The following adverse reactions have been identified during post-approval use of rivaroxaban. Because these reactions are reported voluntarily from a population of uncertain size, it is not always possible to reliably estimate their frequency or establish a causal relationship to drug exposure.
Blood and lymphatic system disorders: agranulocytosis, thrombocytopenia
Gastrointestinal disorders: retroperitoneal hemorrhage
Hepatobiliary disorders: jaundice, cholestasis, hepatitis (including hepatocellular injury)
Immune system disorders: hypersensitivity, anaphylactic reaction, anaphylactic shock, angioedema
Nervous system disorders: cerebral hemorrhage, subdural hematoma, epidural hematoma, hemiparesis
Skin and subcutaneous tissue disorders: Stevens-Johnson syndrome
Rivaroxaban is a substrate of CYP3A4/5, CYP2J2, and the P-gp and ATP-binding cassette G2 (ABCG2) transporters. Inhibitors and inducers of these CYP450 enzymes or transporters (e.g., P-gp) may result in changes in rivaroxaban exposure.
In drug interaction studies, conducted in subjects with normal renal function, evaluating the concomitant use with drugs that are combined P-gp and CYP3A4 inhibitors (ketoconazole, ritonavir, clarithromycin, and erythromycin) or a moderate CYP3A4 inhibitor (fluconazole), increases in rivaroxaban exposure and pharmacodynamic effects (i.e., factor Xa inhibition and PT prolongation) were observed. The increases in exposure ranged from 30% to 160%. Significant increases in rivaroxaban exposure may increase bleeding risk [see Clinical Pharmacology (12.3)].
When data suggest a change in exposure is unlikely to affect bleeding risk (e.g., clarithromycin, erythromycin), no precautions are necessary during coadministration with drugs that are combined P-gp and CYP3A4 inhibitors.
Avoid concomitant administration of XARELTO with combined P-gp and strong CYP3A4 inhibitors [see Warnings and Precautions (5.6)].
Results from drug interaction studies and population PK analyses from clinical studies indicate coadministration of XARELTO with a combined P-gp and strong CYP3A4 inducer (e.g., rifampicin, phenytoin) decreased rivaroxaban exposure by up to 50%. Similar decreases in pharmacodynamic effects were also observed. These decreases in exposure to rivaroxaban may decrease efficacy [see Clinical Pharmacology (12.3)].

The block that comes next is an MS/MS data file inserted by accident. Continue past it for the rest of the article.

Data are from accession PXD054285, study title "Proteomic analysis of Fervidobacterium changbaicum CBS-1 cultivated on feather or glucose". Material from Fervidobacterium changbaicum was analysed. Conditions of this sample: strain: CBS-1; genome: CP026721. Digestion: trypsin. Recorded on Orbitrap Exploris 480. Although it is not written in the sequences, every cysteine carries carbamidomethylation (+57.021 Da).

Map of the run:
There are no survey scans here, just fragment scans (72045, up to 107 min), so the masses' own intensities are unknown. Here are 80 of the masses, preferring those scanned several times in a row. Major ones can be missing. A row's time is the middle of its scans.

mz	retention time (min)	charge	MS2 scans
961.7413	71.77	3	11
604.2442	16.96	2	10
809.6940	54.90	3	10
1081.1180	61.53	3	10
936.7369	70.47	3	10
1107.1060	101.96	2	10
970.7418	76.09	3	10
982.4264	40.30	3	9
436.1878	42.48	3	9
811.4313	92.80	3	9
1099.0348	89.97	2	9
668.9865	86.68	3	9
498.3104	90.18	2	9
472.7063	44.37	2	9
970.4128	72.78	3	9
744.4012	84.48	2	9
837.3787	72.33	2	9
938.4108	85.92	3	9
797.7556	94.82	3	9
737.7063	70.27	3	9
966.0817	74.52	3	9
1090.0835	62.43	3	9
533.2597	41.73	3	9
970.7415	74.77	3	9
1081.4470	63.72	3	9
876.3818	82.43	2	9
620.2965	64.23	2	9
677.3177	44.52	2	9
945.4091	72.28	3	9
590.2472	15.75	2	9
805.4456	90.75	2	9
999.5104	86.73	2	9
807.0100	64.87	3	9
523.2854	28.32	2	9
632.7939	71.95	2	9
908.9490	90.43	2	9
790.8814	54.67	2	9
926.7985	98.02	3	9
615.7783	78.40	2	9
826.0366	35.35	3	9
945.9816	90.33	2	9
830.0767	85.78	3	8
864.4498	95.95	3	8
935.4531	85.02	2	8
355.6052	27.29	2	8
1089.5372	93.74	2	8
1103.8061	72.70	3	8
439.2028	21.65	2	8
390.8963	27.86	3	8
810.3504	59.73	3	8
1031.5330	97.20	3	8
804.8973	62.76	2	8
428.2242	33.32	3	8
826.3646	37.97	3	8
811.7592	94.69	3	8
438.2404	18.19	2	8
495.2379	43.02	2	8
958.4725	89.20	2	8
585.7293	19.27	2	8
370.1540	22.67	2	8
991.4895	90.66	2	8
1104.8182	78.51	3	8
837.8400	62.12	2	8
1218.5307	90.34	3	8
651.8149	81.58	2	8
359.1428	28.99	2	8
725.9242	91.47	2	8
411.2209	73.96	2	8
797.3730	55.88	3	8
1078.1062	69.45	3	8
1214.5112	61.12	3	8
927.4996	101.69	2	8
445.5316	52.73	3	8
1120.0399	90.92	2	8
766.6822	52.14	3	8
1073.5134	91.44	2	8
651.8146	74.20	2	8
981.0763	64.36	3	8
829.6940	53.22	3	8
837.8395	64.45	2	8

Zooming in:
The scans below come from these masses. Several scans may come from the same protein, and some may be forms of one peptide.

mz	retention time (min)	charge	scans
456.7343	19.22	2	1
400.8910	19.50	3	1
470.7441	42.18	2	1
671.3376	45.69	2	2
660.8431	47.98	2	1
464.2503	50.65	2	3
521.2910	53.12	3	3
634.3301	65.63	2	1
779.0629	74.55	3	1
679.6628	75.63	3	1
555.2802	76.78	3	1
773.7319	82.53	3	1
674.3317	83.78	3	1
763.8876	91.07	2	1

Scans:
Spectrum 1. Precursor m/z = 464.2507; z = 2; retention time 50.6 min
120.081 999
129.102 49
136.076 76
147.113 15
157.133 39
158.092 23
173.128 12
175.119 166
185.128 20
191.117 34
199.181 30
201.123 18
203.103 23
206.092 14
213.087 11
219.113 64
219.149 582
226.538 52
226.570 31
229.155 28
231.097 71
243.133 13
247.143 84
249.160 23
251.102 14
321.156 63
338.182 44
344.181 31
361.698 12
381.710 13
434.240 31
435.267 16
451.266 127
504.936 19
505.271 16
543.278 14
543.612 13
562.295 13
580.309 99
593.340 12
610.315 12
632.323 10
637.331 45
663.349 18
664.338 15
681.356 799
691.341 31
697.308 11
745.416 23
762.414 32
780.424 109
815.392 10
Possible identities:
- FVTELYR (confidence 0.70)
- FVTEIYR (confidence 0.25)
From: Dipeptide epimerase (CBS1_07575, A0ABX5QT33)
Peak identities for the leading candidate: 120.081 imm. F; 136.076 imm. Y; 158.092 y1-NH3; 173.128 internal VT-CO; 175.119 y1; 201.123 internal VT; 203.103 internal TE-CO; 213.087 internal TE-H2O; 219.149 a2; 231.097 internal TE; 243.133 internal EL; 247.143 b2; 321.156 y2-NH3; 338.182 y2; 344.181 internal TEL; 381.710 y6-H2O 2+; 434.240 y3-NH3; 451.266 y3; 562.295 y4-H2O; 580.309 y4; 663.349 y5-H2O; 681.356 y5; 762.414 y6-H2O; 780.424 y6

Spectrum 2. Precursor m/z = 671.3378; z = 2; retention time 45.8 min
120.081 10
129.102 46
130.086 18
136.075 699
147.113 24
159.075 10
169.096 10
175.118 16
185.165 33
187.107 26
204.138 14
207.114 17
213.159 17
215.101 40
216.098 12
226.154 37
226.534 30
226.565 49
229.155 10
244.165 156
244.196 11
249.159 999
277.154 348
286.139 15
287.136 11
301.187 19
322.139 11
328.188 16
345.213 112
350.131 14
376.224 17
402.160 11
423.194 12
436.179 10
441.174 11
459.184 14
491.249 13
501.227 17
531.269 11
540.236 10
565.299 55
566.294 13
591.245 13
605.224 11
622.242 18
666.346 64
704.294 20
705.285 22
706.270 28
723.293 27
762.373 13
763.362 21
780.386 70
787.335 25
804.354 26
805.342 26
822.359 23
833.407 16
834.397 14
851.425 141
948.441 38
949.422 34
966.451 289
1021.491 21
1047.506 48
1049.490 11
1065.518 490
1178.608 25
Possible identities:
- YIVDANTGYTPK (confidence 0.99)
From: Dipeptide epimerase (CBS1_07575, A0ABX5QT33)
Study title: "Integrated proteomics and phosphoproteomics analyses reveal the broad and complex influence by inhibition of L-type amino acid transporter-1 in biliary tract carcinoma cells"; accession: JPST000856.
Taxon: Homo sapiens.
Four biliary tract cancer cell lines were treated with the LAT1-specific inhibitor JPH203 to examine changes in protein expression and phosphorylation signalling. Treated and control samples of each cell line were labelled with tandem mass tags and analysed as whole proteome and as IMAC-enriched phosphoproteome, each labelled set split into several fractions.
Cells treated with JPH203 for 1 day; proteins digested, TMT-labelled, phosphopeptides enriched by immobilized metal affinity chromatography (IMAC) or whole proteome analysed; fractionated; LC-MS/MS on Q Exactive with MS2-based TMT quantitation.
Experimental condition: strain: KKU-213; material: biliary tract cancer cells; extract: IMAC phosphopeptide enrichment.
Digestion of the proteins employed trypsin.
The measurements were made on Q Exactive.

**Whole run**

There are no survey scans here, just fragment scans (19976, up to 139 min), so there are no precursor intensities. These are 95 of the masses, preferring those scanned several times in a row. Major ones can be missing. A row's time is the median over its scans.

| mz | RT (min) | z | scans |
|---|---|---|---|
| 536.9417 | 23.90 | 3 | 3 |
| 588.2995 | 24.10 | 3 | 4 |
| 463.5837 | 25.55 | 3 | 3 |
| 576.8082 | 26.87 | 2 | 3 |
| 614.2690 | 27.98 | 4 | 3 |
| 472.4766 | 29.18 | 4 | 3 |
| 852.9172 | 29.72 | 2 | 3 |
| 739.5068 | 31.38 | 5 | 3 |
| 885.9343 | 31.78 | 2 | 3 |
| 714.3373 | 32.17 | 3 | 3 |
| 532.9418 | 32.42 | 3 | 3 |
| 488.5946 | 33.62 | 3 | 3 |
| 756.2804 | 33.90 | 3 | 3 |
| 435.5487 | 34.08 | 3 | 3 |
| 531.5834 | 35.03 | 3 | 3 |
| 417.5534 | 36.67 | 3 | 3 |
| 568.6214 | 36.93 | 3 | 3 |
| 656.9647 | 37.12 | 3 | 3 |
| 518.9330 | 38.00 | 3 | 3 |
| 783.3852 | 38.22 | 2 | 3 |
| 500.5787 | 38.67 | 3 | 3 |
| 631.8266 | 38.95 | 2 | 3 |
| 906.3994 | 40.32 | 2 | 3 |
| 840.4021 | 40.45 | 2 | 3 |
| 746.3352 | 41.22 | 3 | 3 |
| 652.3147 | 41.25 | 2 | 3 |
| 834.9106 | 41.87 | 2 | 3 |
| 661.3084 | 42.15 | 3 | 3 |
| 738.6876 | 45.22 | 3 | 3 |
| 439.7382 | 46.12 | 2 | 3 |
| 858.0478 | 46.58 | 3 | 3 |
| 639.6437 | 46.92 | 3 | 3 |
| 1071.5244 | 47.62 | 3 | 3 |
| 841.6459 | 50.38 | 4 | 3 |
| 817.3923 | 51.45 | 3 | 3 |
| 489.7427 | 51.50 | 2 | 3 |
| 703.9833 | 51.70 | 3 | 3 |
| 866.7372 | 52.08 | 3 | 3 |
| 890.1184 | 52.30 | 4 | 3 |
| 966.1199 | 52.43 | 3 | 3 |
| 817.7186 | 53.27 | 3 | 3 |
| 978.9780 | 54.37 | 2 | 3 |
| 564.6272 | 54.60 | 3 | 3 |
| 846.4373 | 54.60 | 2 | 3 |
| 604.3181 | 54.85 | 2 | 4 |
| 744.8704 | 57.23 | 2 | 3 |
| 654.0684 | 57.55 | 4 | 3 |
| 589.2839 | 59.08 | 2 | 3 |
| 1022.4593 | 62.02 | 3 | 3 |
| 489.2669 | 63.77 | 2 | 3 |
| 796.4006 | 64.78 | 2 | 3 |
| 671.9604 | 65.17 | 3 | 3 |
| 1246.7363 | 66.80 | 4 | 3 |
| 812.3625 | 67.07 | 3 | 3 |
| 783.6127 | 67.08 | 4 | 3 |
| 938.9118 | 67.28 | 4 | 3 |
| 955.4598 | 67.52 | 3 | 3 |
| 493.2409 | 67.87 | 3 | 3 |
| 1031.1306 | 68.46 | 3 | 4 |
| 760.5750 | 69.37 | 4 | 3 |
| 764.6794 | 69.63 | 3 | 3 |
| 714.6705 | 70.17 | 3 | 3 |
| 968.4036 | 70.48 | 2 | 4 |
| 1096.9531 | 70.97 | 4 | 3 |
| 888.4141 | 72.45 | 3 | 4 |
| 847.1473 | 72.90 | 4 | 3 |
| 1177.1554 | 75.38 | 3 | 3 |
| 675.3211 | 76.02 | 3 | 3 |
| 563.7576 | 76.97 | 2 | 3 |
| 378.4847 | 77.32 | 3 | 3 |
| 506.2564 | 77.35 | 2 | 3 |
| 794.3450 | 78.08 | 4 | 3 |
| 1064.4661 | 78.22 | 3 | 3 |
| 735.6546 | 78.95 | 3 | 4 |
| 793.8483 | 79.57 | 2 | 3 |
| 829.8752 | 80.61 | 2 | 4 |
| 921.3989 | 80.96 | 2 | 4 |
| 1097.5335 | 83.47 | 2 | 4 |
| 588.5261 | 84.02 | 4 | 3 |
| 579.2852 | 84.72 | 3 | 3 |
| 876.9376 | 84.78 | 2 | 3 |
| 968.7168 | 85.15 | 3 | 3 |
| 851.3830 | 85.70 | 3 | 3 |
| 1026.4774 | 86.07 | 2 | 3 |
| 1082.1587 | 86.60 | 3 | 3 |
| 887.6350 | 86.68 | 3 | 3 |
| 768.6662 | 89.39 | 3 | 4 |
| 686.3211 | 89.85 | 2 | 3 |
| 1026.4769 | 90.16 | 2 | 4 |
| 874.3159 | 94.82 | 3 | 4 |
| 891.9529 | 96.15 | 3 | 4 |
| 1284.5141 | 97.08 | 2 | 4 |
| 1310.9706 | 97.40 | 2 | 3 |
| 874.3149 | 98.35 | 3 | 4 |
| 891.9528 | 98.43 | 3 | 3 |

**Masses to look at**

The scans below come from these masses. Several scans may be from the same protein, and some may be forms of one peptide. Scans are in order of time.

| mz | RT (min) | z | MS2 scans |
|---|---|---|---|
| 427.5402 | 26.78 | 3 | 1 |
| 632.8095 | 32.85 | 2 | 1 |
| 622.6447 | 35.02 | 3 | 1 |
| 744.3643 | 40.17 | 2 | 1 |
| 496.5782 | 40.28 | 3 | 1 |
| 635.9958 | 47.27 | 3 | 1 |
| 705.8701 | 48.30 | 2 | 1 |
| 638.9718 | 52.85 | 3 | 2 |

Avoid concomitant use of XARELTO with drugs that are combined P-gp and strong CYP3A4 inducers (e.g., carbamazepine, phenytoin, rifampin, St. John’s wort) [see Warnings and Precautions (5.6)].
Single doses of enoxaparin and XARELTO given concomitantly resulted in an additive effect on anti-factor Xa activity. Single doses of warfarin and XARELTO resulted in an additive effect on factor Xa (FXa) inhibition and PT. Concomitant aspirin use has been identified as an independent risk factor for major bleeding in efficacy trials. NSAIDs are known to increase bleeding, and bleeding risk may be increased when NSAIDs are used concomitantly with XARELTO. Coadministration of the platelet aggregation inhibitor clopidogrel and XARELTO resulted in an increase in bleeding time for some subjects [see Clinical Pharmacology (12.3)].
Avoid concurrent use of XARELTO with other anticoagulants due to increased bleeding risk unless benefit outweighs risk. Promptly evaluate any signs or symptoms of blood loss if patients are treated concomitantly with aspirin, other platelet aggregation inhibitors, or NSAIDs [see Warnings and Precautions (5.2)].
7.4 Drug-Disease Interactions with Drugs that Inhibit Cytochrome P450 3A4 Enzymes and Drug Transport Systems
Results from a pharmacokinetic trial with erythromycin indicated that patients with renal impairment coadministered XARELTO with drugs classified as combined P-gp and moderate CYP3A4 inhibitors (e.g., diltiazem, verapamil, dronedarone, and erythromycin) have increased exposure compared with patients with normal renal function and no inhibitor use. Significant increases in rivaroxaban exposure may increase bleeding risk.
While increases in rivaroxaban exposure can be expected under such conditions, results from an analysis in the ROCKET AF trial, which allowed concomitant use with either combined P-gp and/or weak or moderate CYP3A4 inhibitors (e.g., amiodarone, diltiazem, verapamil, chloramphenicol, cimetidine, and erythromycin), did not show an increase in bleeding in patients with CrCl 30 to <50 mL/min [Hazard Ratio (95% CI): 1.05 (0.77, 1.42)] [see Use in Specific Populations (8.7)].
XARELTO should not be used in patients with CrCl 15 to <80 mL/min who are receiving concomitant combined P-gp and moderate CYP3A4 inhibitors (e.g., diltiazem, verapamil, dronedarone, and erythromycin) unless the potential benefit justifies the potential risk [see Clinical Pharmacology (12.3)].